What is it called?
Trypanophobia is the fear of needles and/or blood. Although it is most common in children, the fear of needles does not disappear completely with age. Up to 30% of adults aged 20 to 40 have trypanophobia, and 16% of adult patients say they avoid their regular flu shot because of this fear. 
Why do people have it?
Some people with trypanophobia may have had previous negative experiences with injections, but for others it is an innate (natural) fear that has always been there. Fear or anxiety before and during injections can result in panic attacks, sweating, nausea, and even fainting, which frequently occurs during or after a needle stick. Although there can be pain associated with injections or blood draws, trypanophobia is about more than a fleeting moment of pain, and getting past it is not a matter of just “toughing it out.”
How does it affect people’s lives?
Even though flu shots are offered at convenient pharmacies, health care provider offices, and some places of work, plenty of people never end up getting the annual flu shot.  There are many reasons that a person may not get the flu vaccine, and for some people just the thought of getting that injection can get the heart racing and palms sweating.
For those treating chronic diseases, including psoriatic disease, options can sometimes be limited to receiving frequent injections or dealing with painful or debilitating symptoms. For some, the symptoms may feel like the lesser of two apparent evils.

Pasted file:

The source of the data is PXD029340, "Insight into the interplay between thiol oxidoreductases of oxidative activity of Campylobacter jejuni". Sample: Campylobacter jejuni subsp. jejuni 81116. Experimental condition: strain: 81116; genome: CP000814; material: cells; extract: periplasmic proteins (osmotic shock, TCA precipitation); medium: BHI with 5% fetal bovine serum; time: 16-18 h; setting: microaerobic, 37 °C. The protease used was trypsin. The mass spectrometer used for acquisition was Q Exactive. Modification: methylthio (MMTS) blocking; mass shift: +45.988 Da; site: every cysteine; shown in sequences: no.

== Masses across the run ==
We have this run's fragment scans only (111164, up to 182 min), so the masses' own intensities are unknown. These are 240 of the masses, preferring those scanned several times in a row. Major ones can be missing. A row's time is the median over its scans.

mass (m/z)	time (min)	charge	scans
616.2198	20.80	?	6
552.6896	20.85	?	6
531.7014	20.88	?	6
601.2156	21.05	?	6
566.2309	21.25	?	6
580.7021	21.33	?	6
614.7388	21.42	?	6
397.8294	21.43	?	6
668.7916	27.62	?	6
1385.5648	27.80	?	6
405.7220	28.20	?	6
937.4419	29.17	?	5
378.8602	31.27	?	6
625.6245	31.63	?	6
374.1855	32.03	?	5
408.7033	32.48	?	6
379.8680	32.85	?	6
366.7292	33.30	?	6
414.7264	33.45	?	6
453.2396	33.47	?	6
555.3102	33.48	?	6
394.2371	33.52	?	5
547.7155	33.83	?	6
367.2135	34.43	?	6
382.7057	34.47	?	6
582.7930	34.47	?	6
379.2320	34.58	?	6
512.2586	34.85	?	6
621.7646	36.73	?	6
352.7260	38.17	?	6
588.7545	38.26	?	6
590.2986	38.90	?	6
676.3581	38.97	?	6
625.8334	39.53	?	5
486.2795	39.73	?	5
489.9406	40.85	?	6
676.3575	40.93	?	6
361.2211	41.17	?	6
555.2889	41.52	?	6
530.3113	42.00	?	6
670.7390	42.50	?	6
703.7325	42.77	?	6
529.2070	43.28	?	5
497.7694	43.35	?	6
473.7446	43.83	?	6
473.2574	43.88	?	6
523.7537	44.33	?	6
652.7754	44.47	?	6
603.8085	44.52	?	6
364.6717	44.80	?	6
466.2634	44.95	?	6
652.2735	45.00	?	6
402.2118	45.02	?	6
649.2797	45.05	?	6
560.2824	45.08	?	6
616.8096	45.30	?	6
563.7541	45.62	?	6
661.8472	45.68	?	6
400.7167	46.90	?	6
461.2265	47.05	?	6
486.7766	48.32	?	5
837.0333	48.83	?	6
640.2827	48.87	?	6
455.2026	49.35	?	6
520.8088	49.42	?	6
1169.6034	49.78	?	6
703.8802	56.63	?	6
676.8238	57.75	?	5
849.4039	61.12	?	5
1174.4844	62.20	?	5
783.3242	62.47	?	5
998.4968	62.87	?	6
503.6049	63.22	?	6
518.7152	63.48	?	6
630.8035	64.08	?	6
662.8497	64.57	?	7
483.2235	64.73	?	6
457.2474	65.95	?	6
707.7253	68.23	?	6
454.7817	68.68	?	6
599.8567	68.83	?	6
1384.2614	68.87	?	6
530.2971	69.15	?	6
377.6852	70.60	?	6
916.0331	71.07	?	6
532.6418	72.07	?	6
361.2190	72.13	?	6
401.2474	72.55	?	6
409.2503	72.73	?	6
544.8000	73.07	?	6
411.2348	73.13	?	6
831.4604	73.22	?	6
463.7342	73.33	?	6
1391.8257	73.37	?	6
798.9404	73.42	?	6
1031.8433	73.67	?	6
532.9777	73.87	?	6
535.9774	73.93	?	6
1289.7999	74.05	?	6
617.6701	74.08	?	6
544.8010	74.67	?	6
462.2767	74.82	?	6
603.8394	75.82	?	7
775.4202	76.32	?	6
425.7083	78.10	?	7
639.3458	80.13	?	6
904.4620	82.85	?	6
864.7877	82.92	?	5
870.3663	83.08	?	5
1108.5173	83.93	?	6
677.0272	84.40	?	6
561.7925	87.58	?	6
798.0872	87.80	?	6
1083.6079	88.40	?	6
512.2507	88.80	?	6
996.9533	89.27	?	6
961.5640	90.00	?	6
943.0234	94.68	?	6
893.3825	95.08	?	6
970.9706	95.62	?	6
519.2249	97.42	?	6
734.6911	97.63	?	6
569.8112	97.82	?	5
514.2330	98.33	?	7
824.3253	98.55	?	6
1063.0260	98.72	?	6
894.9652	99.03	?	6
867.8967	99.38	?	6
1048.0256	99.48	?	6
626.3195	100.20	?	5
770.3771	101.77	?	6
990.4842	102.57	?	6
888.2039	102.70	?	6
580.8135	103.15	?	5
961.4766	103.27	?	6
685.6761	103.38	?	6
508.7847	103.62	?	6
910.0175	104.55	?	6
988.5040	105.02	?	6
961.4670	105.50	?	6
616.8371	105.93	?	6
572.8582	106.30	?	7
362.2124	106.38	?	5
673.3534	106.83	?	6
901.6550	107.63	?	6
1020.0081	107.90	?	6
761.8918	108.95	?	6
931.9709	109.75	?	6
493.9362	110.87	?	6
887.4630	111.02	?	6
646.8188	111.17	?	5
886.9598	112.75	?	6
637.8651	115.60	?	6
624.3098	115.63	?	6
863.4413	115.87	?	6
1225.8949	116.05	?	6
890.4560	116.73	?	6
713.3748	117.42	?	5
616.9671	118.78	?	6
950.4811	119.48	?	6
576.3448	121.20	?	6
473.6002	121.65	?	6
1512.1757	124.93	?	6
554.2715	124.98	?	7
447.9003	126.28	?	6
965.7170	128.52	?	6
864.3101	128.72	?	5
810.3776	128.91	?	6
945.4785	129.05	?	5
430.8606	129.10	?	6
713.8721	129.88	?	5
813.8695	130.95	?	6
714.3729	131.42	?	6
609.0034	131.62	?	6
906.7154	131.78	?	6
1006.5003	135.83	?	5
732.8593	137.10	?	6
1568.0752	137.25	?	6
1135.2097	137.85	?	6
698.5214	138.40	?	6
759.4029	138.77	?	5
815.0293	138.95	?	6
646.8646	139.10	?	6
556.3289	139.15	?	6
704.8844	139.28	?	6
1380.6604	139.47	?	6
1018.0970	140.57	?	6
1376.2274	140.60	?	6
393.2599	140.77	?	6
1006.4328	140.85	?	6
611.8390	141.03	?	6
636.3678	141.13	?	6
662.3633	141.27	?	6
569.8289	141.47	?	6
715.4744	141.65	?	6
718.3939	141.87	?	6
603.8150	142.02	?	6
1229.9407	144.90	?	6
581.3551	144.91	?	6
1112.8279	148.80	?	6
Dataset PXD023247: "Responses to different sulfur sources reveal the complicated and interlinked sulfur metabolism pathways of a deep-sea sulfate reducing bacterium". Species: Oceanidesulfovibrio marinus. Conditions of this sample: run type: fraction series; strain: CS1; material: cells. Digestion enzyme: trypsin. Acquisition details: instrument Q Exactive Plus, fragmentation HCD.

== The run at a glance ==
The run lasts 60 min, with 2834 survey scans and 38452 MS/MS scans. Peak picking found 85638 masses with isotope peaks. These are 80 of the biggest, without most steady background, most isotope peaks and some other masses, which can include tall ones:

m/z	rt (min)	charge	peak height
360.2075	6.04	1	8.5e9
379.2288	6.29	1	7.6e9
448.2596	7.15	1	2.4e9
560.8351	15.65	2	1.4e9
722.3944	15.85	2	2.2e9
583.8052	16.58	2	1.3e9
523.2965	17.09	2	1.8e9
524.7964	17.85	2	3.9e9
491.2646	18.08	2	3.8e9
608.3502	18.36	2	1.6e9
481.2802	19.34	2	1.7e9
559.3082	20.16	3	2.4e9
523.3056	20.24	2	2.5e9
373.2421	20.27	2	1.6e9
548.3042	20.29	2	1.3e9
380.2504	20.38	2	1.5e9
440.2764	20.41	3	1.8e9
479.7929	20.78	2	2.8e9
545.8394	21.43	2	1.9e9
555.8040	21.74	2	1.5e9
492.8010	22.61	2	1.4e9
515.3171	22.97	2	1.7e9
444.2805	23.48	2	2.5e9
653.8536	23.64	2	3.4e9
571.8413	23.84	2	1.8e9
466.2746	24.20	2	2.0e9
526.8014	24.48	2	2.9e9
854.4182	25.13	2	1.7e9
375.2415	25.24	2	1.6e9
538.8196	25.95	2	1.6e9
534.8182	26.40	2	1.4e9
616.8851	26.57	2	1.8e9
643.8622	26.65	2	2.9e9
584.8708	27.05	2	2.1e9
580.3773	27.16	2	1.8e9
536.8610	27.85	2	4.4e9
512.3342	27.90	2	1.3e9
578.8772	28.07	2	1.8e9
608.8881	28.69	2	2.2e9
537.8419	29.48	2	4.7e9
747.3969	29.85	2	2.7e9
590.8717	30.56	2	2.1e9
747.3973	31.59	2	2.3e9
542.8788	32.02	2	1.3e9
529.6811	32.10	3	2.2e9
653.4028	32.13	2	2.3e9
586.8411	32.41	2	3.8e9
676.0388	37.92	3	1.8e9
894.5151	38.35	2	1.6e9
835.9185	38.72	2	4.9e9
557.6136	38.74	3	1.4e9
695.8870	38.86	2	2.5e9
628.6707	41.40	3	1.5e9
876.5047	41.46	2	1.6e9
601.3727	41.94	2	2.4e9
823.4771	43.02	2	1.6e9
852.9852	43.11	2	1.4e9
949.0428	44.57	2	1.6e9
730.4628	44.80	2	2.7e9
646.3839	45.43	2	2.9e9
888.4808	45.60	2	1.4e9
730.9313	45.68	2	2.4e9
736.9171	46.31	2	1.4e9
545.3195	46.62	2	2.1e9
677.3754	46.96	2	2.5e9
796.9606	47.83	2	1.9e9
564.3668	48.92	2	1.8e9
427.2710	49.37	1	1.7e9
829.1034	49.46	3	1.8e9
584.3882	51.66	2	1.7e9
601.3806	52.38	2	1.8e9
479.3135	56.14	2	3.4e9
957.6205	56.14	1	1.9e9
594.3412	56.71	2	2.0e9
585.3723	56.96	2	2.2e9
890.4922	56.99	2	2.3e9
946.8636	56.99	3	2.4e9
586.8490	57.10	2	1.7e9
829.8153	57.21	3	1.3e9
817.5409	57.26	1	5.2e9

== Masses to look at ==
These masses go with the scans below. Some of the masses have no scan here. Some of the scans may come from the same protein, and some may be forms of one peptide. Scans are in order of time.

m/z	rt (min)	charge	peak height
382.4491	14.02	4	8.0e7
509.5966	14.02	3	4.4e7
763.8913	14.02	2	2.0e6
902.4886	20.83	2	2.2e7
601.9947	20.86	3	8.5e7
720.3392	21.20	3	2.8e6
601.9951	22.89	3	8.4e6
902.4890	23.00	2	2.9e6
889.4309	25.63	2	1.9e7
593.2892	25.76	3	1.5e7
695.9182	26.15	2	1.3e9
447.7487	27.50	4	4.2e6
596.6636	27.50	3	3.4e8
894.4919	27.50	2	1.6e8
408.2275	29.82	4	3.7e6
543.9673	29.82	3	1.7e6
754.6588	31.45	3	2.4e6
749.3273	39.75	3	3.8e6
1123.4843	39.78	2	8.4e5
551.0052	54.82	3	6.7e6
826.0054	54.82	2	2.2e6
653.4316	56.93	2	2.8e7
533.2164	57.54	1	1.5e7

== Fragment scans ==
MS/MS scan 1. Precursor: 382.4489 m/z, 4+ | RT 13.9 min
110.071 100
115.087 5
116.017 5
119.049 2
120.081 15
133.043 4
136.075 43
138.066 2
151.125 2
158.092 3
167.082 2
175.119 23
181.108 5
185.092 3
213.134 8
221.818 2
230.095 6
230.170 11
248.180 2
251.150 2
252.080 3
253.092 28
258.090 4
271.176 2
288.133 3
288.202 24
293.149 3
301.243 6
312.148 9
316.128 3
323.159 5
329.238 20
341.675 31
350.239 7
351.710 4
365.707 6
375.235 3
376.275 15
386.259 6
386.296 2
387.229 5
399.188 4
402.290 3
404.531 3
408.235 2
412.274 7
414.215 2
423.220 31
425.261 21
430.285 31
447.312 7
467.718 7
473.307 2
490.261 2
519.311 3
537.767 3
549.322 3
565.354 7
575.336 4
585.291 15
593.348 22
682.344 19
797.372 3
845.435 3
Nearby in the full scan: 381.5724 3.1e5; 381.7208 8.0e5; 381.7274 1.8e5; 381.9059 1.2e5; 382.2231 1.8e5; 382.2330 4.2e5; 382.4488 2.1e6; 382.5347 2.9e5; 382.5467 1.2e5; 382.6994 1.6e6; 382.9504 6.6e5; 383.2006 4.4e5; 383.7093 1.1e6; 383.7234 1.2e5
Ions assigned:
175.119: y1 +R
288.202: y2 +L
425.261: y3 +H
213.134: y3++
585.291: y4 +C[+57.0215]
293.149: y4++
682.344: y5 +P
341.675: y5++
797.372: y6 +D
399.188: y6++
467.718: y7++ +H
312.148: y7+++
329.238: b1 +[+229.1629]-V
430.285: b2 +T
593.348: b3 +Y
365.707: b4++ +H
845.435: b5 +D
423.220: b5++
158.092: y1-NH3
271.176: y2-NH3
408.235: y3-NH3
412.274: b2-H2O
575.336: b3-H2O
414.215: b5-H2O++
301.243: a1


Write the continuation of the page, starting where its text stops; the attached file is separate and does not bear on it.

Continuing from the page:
Why does this matter to someone with psoriatic disease??
In many ways, biologic treatments, taken by injection or by IV infusion, have changed the way people live with psoriatic disease. To learn more about this type of treatment, we need to turn no further than our own National Psoriasis Foundation website:
Biologics are different from traditional systemic drugs that impact the entire immune system. Biologics target specific parts of the immune system. The biologics used to treat psoriatic disease block the action of a specific type of immune cell or specific proteins in the immune system that play a major role in developing psoriasis and psoriatic arthritis (PsA).
Some biologics, commonly known as DMARDs, attempt to slow or stop the processes in the body that cause joint damage. They target a specific cytokine, or protein, called tumor necrosis factor-alpha.
Your health care provider can share more information about biologics, and only a health care provider can determine if biologics are the best treatment for you. 
Although there have been many advances made towards the oral delivery of biologics, it is unlikely to be widely available for quite some time. 
How can people get past the fear?
You may never look forward to injections or blood draws, but by having an honest conversation with your health care provider, you may be able to identify some proven methods or techniques that allow you to better tolerate the experience.